And, one in five elderly patients is readmitted to the hospital within one month of discharge from hospital. Additionally, studies indicate that these hospital readmissions are avoidable in up to 75% of cases.

Addressing the Gaps with Home Care and Care Management

Home care has been taking on a more prominent role in the discharge process as hospitals look to address these issues. We covered our innovative Transitions of Care programs and the importance of both follow up and non-medical support here.

With wider adoption of home care, particularly in support of the acute care offered through Medicare home health, we can change these poor outcomes. Some of the key areas home care tackles include:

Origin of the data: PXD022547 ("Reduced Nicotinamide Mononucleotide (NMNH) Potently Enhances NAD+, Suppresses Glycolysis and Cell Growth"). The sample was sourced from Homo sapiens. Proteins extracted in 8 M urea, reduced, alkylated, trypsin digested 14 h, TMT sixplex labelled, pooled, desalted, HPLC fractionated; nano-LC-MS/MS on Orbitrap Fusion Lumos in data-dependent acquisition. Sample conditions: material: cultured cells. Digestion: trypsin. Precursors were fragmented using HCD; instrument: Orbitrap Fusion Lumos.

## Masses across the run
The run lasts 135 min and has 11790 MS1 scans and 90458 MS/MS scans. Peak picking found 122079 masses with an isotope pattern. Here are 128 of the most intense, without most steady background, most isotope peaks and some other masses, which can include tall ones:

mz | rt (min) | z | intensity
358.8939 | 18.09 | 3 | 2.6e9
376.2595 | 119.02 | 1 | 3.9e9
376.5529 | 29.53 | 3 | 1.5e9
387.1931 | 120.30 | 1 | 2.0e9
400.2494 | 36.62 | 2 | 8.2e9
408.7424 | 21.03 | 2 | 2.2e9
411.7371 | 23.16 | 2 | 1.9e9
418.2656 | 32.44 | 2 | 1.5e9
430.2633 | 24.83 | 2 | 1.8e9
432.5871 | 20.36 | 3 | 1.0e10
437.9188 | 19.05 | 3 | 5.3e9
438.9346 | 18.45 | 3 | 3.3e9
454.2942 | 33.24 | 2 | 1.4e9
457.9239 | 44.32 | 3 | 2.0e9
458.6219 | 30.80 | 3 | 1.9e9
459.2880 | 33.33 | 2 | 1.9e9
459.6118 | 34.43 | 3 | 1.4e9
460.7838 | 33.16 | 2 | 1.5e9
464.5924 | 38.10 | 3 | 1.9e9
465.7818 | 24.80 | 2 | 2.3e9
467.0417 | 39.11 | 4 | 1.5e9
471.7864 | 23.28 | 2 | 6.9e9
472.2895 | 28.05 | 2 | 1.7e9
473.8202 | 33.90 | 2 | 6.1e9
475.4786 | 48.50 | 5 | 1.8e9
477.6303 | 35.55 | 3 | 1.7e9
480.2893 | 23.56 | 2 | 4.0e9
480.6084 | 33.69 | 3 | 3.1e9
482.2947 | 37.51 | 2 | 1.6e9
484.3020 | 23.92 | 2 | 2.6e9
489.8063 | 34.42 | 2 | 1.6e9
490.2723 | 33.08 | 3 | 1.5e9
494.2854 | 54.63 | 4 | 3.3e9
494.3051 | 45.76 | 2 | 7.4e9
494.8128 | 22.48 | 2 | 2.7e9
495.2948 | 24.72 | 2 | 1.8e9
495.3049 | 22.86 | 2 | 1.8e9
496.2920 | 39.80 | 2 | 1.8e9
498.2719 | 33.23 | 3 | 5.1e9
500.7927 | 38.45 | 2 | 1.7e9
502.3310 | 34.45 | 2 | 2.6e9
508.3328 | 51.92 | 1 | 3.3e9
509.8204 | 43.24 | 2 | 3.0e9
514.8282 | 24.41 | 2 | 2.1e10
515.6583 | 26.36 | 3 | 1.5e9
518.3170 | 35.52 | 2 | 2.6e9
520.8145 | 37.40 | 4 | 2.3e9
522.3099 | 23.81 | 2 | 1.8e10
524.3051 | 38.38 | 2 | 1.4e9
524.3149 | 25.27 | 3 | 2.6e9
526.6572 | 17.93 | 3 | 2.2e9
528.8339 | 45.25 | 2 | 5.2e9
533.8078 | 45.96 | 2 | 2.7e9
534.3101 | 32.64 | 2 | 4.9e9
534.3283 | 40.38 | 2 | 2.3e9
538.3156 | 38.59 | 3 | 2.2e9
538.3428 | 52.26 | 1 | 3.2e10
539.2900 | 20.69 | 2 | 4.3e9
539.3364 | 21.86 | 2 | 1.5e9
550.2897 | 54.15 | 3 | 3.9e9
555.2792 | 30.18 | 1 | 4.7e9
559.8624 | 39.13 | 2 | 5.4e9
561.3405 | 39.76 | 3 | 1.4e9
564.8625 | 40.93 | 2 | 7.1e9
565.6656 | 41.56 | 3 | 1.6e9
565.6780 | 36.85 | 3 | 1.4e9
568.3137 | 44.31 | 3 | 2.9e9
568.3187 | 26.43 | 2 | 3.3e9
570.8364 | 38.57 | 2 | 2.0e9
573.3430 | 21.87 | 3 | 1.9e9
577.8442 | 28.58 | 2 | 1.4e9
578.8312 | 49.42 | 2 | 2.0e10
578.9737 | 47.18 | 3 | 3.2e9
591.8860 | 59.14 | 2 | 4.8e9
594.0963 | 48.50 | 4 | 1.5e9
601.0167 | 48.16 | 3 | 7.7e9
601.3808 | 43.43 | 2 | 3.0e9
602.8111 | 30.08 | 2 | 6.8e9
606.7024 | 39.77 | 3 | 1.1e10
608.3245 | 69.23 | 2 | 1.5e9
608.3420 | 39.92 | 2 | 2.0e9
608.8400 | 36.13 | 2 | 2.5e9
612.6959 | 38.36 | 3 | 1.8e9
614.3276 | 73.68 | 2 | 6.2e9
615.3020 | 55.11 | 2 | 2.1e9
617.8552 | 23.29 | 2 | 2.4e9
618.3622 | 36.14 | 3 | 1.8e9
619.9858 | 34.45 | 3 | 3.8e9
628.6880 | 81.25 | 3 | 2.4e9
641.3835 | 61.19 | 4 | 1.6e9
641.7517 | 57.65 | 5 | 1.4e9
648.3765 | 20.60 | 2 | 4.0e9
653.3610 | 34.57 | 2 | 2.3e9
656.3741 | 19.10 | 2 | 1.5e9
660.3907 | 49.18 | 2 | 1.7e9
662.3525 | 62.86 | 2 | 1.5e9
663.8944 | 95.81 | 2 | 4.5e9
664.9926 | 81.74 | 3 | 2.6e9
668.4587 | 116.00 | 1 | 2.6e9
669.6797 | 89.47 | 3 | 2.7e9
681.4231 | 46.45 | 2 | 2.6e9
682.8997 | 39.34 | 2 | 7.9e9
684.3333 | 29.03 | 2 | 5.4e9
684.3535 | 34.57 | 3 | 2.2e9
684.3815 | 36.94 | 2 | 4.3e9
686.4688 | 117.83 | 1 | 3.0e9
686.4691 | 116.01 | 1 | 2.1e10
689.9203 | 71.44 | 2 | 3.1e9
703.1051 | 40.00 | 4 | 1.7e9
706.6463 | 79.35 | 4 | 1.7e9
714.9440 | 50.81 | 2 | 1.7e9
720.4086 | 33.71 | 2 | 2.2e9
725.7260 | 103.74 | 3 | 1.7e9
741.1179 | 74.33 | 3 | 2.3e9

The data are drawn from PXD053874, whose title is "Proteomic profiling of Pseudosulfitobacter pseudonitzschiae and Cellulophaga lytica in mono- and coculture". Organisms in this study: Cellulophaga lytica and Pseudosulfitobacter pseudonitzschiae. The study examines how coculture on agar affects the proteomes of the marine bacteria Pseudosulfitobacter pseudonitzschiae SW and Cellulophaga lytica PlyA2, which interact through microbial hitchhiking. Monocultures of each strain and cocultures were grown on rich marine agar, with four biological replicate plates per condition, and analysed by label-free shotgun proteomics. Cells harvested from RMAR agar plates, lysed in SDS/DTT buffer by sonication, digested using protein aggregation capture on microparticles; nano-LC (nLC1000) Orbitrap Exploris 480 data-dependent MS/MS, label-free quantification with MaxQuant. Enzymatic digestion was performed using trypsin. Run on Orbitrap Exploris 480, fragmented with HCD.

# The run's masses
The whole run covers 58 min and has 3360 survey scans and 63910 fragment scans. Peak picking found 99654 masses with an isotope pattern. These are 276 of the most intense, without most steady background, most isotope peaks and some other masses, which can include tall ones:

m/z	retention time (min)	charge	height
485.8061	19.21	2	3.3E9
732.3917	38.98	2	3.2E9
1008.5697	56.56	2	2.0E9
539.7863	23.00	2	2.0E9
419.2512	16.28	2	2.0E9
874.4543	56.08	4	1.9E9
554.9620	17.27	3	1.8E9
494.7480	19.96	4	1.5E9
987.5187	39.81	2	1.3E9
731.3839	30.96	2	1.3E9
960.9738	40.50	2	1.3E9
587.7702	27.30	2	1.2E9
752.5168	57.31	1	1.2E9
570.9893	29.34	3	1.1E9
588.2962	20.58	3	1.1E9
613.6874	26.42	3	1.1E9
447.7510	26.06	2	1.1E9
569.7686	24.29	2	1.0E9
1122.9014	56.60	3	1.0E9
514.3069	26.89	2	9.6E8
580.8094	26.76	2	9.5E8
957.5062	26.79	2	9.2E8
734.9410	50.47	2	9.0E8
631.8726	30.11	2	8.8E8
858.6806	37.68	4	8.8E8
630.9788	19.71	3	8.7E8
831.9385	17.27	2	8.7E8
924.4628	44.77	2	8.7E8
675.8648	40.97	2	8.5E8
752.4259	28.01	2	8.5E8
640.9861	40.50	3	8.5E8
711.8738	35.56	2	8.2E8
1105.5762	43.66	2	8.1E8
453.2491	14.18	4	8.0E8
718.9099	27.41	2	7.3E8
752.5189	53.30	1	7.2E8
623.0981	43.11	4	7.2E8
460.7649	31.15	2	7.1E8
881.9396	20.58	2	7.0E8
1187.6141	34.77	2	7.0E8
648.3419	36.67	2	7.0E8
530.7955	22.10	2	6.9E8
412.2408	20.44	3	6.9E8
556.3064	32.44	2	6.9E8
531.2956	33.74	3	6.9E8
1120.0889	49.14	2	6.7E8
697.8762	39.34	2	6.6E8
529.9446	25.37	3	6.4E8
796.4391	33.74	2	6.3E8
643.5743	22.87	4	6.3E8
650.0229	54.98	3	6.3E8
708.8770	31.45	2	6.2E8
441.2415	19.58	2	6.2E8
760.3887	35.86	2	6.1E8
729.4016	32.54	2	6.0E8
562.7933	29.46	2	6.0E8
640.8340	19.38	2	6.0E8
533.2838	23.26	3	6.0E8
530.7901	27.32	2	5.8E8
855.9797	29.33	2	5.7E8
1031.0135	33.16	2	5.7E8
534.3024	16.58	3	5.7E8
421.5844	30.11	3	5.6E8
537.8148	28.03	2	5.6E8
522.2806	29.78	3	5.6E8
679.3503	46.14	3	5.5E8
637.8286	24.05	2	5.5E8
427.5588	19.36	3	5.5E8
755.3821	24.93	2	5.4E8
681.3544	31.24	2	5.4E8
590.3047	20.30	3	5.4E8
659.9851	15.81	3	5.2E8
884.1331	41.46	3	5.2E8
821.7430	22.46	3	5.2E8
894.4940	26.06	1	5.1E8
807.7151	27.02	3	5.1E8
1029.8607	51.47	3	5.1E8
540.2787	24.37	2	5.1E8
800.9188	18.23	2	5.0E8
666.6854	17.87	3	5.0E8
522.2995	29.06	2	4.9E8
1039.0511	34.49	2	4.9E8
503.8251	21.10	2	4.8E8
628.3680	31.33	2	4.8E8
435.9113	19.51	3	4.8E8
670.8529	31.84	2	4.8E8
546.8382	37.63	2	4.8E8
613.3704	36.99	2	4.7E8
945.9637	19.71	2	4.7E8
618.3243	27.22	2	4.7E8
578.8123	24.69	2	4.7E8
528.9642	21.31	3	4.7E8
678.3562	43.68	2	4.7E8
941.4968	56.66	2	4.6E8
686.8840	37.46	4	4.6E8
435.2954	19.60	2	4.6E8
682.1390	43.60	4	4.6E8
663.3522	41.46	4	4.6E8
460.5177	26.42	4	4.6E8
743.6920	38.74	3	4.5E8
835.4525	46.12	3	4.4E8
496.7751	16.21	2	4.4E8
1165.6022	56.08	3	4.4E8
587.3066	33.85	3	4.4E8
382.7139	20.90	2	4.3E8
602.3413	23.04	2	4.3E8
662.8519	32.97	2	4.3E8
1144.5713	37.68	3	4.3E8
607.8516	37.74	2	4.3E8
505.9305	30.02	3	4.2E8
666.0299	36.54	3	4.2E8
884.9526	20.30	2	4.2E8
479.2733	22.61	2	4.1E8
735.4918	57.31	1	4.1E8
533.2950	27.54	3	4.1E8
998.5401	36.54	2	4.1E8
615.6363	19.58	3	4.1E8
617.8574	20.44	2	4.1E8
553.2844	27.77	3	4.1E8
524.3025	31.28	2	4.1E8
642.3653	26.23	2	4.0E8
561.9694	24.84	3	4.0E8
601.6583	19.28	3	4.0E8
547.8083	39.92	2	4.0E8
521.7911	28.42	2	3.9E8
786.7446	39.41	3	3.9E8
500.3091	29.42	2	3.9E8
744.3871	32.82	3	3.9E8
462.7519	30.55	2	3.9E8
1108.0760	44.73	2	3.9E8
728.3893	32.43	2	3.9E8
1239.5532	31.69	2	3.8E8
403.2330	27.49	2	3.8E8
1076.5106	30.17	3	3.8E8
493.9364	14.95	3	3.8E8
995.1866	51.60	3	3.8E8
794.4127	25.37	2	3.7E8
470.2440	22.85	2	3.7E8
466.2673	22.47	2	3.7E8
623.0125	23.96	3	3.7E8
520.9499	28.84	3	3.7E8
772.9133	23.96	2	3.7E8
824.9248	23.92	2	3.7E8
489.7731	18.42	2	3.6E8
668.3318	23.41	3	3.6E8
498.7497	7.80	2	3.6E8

• Medication management (a particular problem after hospital discharge when medications often get changed)
  • Nutrition and hydration (dehydration and related infections are top causes of hospital admissions and preventable readmissions)
  • Fall prevention
  • Monitoring symptoms and key indicators
  • Coordinating follow up care
  • Care management and advocacy for appropriate interventions, which can play a significant role in reducing “inappropriate hospitalizations”

Adaptability in the Time of COVID-19

Being able to provide health care interventions and support in the safety of the home has become even more critical during the COVID-19 pandemic. First, just from the practical standpoint of not taxing our hospitals with preventable ER visits and admissions. Second, to reduce risk for vulnerable patients.